It’s that time of year when we make our predictions about the biggest email threats that will emerge in the coming year. Vade Secure’s experts weigh in on the email threats that will have the biggest impact on businesses in 2020.
1. Business email compromise (BEC) will wreak havoc on businesses
“I still believe BEC (spear phishing) is the main threat on the corporate market,” says Sebastien Goutal, chief scientist at Vade Secure. According to the FBI, BEC attacks increased 100 percent between May 2018 and October 2019, with businesses reporting $1.2 billion in losses in 2018 and $26 billion since 2016.
Most spear phishing emails detected by Vade start out with pretexting, such as “Hello, are you available?” Because of the lack of content and the brevity of the email, the threat often goes undetected by email filters using text content analysis.
To make things worse, Goutal says, “some vendors whitelist the email as soon as the recipient responds to it.” This essentially makes the cybercriminal a trusted sender who can continue the exchange with the victim.
Additionally, Goutal says, BEC will increase in sophistication with the help of Deep Learning, including text-to-speech algorithms that can mimic voices. Hackers, Goutal says, will continue to use this technology to create robo calls, voicemail spam, and even personalized voicemails mimicking CEOs and other senior staff.
2. Sextortion will reemerge, with new ammunition
We’re already seeing a resurgence of sextortion emails, and it will only get worse in 2020. Not only will it make a comeback, but sextortion will be successful due to a variety of new techniques.
One trend that is growing is the image-as-text sextortion email, says Adrien Gendre, chief solution architect at Vade Secure. To bypass an email security filter, a hacker will insert a screenshot of an email in the email body. The screenshot is hosted on a website and therefore does not include content that can be scanned by a filter.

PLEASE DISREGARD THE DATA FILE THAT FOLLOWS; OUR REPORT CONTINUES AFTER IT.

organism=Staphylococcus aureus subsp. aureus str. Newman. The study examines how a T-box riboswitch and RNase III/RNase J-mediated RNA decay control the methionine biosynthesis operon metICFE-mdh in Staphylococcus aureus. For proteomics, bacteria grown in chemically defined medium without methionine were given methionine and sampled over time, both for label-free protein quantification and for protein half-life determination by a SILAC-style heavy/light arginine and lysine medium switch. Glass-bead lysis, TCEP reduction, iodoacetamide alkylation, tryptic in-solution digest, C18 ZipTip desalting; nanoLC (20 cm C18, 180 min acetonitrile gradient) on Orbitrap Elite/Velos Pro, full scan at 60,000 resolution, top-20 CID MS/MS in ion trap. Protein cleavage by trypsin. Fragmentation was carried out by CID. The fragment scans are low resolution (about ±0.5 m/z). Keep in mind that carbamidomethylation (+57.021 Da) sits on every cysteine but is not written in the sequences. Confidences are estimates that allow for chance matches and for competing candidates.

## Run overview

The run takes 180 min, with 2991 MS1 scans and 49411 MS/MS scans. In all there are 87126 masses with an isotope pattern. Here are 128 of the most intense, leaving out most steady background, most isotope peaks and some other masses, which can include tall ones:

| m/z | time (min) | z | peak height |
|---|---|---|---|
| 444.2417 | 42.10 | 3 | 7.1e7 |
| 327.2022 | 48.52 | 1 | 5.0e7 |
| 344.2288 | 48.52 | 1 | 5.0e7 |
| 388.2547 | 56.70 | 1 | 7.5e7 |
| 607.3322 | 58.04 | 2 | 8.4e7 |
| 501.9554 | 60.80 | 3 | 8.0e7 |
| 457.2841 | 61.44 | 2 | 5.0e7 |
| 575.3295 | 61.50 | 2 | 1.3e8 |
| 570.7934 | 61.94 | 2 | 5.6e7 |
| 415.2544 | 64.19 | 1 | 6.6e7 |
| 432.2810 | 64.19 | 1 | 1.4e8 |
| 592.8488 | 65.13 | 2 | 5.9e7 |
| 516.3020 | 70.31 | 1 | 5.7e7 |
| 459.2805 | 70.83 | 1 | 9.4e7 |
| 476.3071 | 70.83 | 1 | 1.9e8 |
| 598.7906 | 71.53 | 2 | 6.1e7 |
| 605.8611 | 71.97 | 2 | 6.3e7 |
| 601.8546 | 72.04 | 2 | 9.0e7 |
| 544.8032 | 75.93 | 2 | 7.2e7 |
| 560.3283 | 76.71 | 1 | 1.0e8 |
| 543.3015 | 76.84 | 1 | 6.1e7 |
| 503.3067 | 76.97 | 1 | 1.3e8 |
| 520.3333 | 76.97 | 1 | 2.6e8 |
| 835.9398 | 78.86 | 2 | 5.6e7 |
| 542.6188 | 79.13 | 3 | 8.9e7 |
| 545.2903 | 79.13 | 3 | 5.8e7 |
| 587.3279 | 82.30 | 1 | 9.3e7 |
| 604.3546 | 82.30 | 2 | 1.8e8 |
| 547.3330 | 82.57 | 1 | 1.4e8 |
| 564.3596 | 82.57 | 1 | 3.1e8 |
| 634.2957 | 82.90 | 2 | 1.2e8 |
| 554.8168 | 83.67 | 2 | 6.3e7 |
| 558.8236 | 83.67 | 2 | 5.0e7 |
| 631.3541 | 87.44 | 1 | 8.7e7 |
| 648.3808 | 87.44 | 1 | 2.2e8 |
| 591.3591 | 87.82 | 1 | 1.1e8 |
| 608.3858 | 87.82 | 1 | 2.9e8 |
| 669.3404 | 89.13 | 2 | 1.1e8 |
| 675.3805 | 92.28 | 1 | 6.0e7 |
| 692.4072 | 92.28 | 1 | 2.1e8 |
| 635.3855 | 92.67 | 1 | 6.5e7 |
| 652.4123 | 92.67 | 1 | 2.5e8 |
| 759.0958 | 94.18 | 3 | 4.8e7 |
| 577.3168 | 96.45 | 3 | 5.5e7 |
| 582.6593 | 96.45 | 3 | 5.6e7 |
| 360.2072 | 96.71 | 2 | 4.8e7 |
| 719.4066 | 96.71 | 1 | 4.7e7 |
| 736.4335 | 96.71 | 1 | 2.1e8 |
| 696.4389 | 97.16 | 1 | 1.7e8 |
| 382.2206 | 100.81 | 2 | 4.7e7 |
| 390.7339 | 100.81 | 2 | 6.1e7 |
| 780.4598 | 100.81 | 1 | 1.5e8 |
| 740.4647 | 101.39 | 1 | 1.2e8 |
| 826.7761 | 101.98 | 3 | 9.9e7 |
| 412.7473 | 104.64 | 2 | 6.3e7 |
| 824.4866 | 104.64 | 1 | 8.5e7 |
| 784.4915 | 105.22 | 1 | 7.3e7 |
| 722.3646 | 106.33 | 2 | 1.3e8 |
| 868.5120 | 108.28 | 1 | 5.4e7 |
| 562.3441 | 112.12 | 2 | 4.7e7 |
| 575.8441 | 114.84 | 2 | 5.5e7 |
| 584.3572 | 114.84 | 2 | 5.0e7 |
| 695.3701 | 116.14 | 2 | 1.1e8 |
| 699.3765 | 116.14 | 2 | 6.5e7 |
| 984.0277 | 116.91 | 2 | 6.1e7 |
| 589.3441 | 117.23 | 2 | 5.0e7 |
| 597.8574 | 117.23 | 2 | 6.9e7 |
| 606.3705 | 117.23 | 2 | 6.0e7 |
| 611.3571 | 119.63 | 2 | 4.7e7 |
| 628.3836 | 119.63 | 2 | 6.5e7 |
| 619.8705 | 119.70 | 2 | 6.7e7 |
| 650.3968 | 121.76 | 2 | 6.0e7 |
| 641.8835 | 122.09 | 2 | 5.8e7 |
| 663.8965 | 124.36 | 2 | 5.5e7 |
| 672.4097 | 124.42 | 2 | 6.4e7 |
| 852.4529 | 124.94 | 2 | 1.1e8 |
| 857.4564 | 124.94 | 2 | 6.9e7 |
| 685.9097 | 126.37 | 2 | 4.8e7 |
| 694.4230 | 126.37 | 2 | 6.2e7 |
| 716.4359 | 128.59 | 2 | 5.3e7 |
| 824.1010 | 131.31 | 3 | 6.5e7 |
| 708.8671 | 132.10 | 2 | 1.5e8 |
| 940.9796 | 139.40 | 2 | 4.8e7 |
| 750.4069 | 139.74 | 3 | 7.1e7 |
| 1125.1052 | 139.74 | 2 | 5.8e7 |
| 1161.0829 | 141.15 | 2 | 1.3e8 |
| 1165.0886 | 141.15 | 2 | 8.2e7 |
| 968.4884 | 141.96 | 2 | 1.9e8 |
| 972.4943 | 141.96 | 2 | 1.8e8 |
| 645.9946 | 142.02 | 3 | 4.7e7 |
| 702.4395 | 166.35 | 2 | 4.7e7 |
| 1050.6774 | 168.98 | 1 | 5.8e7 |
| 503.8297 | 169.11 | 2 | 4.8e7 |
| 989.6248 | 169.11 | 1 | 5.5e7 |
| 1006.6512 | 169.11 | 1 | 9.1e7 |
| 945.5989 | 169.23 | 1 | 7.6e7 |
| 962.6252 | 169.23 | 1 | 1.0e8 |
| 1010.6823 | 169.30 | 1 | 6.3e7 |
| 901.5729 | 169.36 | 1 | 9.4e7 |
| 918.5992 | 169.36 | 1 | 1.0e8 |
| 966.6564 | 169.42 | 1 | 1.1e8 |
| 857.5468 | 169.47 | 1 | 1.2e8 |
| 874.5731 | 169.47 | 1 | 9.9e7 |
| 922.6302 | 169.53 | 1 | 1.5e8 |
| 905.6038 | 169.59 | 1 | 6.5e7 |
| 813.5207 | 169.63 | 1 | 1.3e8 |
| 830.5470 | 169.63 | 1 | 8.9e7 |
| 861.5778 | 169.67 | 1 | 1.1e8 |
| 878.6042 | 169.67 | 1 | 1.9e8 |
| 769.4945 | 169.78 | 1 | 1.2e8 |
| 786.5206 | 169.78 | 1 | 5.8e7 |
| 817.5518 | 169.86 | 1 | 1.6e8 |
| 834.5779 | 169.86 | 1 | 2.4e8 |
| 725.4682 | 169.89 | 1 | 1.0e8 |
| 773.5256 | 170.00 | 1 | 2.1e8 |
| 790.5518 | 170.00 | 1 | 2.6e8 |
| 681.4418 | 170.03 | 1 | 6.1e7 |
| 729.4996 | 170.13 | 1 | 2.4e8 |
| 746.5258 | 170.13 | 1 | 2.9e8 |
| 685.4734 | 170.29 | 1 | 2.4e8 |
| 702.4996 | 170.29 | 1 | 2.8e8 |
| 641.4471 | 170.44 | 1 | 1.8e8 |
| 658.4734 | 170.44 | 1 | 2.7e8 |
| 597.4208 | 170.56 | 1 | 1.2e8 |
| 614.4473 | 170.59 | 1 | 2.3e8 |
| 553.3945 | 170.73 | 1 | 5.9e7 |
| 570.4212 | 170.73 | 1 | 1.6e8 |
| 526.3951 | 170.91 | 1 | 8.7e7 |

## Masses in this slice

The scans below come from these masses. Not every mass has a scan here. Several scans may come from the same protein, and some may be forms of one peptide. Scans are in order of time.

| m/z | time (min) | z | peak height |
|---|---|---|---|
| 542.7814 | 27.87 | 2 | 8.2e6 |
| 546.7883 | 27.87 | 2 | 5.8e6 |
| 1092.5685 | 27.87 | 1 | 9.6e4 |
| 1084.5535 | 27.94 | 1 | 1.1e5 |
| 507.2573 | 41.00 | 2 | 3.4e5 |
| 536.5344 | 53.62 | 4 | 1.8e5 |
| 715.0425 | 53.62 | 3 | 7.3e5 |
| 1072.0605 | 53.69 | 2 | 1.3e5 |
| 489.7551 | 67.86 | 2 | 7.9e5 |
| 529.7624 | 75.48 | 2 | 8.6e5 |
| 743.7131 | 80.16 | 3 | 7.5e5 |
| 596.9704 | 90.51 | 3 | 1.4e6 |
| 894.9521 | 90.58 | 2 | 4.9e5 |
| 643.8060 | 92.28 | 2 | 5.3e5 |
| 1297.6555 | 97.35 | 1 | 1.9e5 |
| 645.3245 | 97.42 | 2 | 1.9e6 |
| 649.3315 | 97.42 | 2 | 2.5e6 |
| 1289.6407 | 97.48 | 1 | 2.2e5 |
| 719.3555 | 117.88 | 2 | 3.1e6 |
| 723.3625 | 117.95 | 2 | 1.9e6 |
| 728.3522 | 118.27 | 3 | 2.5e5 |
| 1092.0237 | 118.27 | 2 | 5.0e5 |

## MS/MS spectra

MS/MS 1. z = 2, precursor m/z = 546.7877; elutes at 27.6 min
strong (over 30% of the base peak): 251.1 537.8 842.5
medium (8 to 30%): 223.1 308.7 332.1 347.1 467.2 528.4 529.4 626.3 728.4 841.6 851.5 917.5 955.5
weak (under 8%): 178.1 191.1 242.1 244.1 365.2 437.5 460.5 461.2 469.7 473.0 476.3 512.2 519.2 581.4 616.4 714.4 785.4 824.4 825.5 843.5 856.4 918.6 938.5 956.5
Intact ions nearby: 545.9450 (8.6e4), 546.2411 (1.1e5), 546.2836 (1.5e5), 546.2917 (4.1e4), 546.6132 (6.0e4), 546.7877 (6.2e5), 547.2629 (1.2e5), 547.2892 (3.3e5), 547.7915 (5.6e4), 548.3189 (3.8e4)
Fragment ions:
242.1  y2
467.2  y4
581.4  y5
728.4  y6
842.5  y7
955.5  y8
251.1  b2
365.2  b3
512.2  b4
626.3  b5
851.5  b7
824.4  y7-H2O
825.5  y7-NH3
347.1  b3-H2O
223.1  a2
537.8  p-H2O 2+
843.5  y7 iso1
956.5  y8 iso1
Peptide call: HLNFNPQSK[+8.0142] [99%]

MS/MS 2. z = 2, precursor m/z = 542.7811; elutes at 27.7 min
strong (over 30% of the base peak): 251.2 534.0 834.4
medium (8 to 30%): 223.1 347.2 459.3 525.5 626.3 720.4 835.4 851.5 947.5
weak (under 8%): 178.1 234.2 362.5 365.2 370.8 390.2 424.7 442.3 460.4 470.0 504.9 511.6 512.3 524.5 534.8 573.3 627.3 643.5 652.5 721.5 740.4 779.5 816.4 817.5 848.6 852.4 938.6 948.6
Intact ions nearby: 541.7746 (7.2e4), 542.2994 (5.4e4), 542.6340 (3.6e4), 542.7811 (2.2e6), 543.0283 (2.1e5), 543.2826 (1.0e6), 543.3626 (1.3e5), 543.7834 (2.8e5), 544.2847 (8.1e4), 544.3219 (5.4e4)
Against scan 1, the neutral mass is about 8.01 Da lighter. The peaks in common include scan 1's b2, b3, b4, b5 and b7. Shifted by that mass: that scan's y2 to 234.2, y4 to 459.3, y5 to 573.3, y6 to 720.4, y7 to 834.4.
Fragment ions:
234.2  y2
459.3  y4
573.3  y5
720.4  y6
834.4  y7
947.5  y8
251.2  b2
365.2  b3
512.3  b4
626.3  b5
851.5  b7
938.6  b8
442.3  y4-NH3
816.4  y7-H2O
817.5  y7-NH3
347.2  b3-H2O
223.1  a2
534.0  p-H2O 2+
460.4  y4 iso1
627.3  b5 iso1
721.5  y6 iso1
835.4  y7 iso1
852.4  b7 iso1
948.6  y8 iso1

This technique, Gendre says, will emerge not only as a top technique used in sextortion emails but also one of the most difficult to detect because many filters cannot view and interpret images.
Another technique that will grow, says Goutal, is hiding malicious content in PDF or Microsoft Office files, and taking advantage of the attachment preview feature in email software such as Apple Mail. There was a recent sextortion campaign where the text was stored in a PDF attachment but was directly visible to the end user—thanks to the attachment preview feature. As the format of PDF and Office files is particularly complex, many email filters do not have the ability to extract and block malicious content in PDF and Office files.
Additionally, Goutal says data leaks will give hackers new ammunition to convince victims that their computers are infected with malware. Armed with passwords leaked on the internet, a hacker need only mention a victim’s password to induce panic and encourage cooperation with the sextortion demand.
3. Phishing links will find a new home in file-hosting services
The past year has seen an influx of phishing campaigns that include phony file-sharing notifications from OneDrive and SharePoint. In some attacks, the OneDrive and SharePoint URLs lead to phishing pages. But in advanced attacks, hackers use legitimate OneDrive and SharePoint URLs and place the phishing links in real files to evade URL scanning technology.
This technique, says Goutal, is spreading to other hosting services, including Dropbox, Google, WeTransfer, and Evernote. “Hosting malware on these types of services is a trend that is slowly growing,” says Goutal, “and it’s not going to slow down.”